the custom that nearly a century elapsed before the terms of the Act
were even generally complied with.-Jervise.
No more romantic and
beautiful burying-ground than the Old Aisle can be seen anywhere.
The ancient part, which
has been in use so long, consists of about an acre, and stands on the
summit of a gentle acclivity, but entirely secluded from all signs of
life as regards the immediate surroundings. The old belfry is the most
conspicuous object, and, like an ancient banner, proclaims by its
presence the antiquity of the place. As may be expected, the ground is
long ago fully occupied, or, more properly speaking, every yard of it
has been tenanted and retenanted for ages; and the ground is now
covered, as a rule, with old time-worn tombstones, the inscriptions on
which are mostly illegible. David Gray, the poet, is interred in this
Under the new regimh
about six acres have been added to the area and enclosed ; three acres
sloping gc tly down to the south-west, and the other three to the
south-east, ending in a retired and beautiful dell; a prominent object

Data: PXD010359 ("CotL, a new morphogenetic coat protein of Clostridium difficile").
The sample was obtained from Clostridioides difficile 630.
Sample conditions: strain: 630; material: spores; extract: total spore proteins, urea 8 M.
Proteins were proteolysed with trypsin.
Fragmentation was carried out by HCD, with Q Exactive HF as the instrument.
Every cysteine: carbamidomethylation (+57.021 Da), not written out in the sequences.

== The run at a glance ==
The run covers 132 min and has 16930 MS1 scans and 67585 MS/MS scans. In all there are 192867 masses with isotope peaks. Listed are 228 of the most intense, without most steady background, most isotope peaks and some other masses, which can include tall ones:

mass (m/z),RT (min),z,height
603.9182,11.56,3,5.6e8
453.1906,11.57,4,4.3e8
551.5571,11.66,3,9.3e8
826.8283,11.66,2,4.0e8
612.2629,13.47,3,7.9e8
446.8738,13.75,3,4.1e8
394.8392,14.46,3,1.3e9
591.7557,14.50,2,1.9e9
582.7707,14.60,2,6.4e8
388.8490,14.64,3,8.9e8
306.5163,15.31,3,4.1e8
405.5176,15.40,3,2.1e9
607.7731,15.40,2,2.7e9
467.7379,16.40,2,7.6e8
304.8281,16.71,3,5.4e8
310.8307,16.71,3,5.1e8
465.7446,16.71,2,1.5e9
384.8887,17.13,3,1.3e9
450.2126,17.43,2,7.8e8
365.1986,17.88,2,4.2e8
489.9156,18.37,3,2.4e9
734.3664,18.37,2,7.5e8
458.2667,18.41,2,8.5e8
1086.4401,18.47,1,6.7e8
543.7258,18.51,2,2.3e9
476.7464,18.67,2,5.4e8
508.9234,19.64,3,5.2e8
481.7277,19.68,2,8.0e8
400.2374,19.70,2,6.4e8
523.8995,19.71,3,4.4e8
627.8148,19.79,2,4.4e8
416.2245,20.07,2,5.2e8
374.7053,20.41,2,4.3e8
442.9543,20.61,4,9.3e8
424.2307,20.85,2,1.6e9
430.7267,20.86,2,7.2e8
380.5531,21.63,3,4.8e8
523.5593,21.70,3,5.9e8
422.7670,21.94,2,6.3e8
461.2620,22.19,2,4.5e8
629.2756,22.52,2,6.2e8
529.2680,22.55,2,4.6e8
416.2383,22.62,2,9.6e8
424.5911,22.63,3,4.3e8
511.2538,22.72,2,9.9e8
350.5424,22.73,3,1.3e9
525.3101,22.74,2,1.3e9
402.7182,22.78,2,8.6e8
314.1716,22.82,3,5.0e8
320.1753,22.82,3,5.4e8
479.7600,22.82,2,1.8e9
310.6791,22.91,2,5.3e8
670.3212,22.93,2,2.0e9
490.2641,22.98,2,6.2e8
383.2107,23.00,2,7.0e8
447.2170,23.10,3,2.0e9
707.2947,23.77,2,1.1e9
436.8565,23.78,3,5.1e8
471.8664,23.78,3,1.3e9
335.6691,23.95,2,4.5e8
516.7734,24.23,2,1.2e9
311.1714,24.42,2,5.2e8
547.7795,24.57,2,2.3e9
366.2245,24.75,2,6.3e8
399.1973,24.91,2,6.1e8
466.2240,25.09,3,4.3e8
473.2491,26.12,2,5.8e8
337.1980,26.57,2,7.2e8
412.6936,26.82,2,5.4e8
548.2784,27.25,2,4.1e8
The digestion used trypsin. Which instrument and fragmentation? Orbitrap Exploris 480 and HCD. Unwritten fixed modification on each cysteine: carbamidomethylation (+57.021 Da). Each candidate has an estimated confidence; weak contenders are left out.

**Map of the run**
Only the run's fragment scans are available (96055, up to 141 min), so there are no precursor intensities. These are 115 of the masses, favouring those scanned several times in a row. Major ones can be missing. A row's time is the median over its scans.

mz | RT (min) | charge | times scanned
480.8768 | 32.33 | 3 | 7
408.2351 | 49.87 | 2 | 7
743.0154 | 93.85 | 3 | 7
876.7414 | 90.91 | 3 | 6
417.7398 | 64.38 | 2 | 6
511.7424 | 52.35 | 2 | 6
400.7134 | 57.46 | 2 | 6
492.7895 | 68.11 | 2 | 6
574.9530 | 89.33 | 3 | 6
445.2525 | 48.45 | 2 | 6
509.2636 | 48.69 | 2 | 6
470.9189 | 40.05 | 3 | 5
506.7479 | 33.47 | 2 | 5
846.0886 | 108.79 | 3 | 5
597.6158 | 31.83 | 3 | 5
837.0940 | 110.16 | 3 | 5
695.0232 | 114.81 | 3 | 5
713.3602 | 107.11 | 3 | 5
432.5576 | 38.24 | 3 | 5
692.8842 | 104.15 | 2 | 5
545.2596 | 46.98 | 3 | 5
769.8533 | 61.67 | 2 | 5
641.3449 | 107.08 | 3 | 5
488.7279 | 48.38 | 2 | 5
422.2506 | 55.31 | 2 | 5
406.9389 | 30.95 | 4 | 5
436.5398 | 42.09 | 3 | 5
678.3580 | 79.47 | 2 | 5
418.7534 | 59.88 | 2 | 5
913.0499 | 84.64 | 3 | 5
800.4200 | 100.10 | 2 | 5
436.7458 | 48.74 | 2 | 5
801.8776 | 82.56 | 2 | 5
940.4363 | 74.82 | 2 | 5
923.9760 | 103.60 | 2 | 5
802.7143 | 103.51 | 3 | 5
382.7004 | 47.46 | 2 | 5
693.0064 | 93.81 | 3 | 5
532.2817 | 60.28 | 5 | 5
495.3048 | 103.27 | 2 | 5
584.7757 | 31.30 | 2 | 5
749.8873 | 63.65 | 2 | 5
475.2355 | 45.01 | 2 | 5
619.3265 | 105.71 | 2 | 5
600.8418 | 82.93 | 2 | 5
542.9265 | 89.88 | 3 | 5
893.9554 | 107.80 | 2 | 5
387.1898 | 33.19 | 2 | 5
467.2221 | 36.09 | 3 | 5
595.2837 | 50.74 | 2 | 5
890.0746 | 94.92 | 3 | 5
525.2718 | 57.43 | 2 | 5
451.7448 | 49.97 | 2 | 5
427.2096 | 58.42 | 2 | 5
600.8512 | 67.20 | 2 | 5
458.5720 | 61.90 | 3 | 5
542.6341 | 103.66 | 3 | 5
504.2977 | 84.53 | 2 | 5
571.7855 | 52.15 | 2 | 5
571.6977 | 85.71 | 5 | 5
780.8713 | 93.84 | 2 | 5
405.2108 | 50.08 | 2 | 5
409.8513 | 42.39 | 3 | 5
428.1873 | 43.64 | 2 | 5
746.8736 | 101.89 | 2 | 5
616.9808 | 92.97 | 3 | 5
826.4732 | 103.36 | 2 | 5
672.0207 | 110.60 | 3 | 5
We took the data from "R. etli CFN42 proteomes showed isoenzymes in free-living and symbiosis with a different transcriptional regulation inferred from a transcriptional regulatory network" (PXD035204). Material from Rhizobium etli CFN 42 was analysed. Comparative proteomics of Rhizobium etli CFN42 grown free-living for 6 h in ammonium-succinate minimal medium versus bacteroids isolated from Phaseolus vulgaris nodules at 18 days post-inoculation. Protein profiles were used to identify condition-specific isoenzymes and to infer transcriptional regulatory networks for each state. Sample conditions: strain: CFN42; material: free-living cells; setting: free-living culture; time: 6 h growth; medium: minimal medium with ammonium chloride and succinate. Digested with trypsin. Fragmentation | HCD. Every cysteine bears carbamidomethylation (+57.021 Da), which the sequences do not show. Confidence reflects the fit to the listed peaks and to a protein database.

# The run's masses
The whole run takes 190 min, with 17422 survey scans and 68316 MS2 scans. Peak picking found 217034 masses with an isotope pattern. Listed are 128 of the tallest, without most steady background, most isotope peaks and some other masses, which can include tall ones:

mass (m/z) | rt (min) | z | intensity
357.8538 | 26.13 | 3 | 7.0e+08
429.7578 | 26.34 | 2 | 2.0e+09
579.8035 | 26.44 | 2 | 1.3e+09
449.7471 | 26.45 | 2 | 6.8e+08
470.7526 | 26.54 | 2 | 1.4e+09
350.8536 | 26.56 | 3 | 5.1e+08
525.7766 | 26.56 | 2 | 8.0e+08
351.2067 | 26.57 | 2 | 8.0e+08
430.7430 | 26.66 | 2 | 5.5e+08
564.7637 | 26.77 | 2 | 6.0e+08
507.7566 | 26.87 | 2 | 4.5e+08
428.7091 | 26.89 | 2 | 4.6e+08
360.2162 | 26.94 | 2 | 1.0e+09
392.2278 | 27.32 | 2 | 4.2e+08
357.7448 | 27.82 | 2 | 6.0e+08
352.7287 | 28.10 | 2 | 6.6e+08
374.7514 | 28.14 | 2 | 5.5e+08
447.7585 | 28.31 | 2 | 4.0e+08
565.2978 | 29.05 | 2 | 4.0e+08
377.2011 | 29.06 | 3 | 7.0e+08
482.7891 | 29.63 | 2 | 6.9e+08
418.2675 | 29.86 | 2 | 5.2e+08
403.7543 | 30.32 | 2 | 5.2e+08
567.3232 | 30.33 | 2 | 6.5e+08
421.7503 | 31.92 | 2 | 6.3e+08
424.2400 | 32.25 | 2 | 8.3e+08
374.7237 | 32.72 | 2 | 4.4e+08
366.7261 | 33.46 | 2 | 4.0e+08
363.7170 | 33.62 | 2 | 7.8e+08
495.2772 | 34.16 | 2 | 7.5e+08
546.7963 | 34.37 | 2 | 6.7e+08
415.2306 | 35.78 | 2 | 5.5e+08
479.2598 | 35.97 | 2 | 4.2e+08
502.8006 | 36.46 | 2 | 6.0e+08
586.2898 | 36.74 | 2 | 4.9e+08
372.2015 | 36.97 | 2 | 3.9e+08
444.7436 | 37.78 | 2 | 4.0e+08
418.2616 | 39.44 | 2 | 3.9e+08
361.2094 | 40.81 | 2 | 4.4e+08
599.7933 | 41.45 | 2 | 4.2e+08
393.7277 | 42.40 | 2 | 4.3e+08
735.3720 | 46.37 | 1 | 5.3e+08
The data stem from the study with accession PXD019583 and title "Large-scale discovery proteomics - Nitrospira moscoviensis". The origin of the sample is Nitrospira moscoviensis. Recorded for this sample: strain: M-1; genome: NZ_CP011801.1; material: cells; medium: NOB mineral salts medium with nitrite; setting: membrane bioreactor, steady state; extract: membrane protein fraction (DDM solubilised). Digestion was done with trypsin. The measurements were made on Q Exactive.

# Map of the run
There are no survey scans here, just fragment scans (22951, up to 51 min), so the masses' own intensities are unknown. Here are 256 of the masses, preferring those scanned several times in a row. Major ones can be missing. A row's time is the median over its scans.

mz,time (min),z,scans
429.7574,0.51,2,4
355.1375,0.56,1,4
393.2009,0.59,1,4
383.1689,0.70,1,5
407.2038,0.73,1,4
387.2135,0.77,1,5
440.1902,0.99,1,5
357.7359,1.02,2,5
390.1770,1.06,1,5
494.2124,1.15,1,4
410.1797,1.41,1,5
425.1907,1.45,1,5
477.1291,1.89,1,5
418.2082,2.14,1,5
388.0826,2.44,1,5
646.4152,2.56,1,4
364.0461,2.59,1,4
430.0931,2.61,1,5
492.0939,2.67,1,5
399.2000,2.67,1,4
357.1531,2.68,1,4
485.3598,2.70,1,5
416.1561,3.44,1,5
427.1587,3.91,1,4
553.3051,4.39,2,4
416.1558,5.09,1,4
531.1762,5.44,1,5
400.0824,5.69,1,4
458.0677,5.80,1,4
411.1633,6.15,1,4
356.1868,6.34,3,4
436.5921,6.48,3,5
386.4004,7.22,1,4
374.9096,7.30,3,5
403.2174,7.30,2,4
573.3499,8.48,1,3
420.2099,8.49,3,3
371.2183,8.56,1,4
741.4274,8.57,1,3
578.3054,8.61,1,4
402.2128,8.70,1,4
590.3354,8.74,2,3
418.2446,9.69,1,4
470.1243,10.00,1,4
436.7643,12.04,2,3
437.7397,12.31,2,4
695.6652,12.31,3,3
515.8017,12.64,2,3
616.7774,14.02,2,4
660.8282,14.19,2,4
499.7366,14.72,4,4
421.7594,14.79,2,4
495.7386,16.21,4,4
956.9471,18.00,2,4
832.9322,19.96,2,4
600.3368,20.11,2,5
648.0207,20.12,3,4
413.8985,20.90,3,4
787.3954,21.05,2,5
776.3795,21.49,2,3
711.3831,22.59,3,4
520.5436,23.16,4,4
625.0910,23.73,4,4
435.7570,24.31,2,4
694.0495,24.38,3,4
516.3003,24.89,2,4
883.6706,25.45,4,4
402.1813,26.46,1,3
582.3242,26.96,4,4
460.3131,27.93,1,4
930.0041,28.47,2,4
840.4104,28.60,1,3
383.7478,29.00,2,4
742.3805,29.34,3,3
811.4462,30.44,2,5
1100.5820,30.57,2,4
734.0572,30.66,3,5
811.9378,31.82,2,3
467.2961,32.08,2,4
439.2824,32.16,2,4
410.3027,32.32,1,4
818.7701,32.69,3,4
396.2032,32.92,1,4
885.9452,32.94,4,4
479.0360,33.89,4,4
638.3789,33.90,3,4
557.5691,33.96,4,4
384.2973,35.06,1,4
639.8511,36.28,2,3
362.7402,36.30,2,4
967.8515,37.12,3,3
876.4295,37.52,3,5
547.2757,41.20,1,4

in the foreground being the iron bridge over the Bothlin bum.
In these are interred
many well-known inhabitants of the town and parish, among whom we can
only mention Miss Cluggton, the philanthropist. An elegant monument of
red sandstone marks her last resting place, faced with a massive tablet
of bronze in the f<ğrm of a Gothic window. An admirable likeness of the
deceased lady is on the top, and the inscriptions are with great good
tasteshort, but expressive; the institutions founded through the
exertions of that noble spirit being her best monument, and will keep
her memory fresh and fragrant long after the red sandstone has crumbled
into dust The inscriptions bear: Beatrice Clugston, 1827-1888. Dunoon
Homes, Broomhill Home, Glasgow Convalescent Home. Charity, Mercy,
The history of the Old
Aisle would require a volume in itself, and we heartily wish and hope
that some Guthrie Smith will arise in the near future to do the subject
the justice it deserves.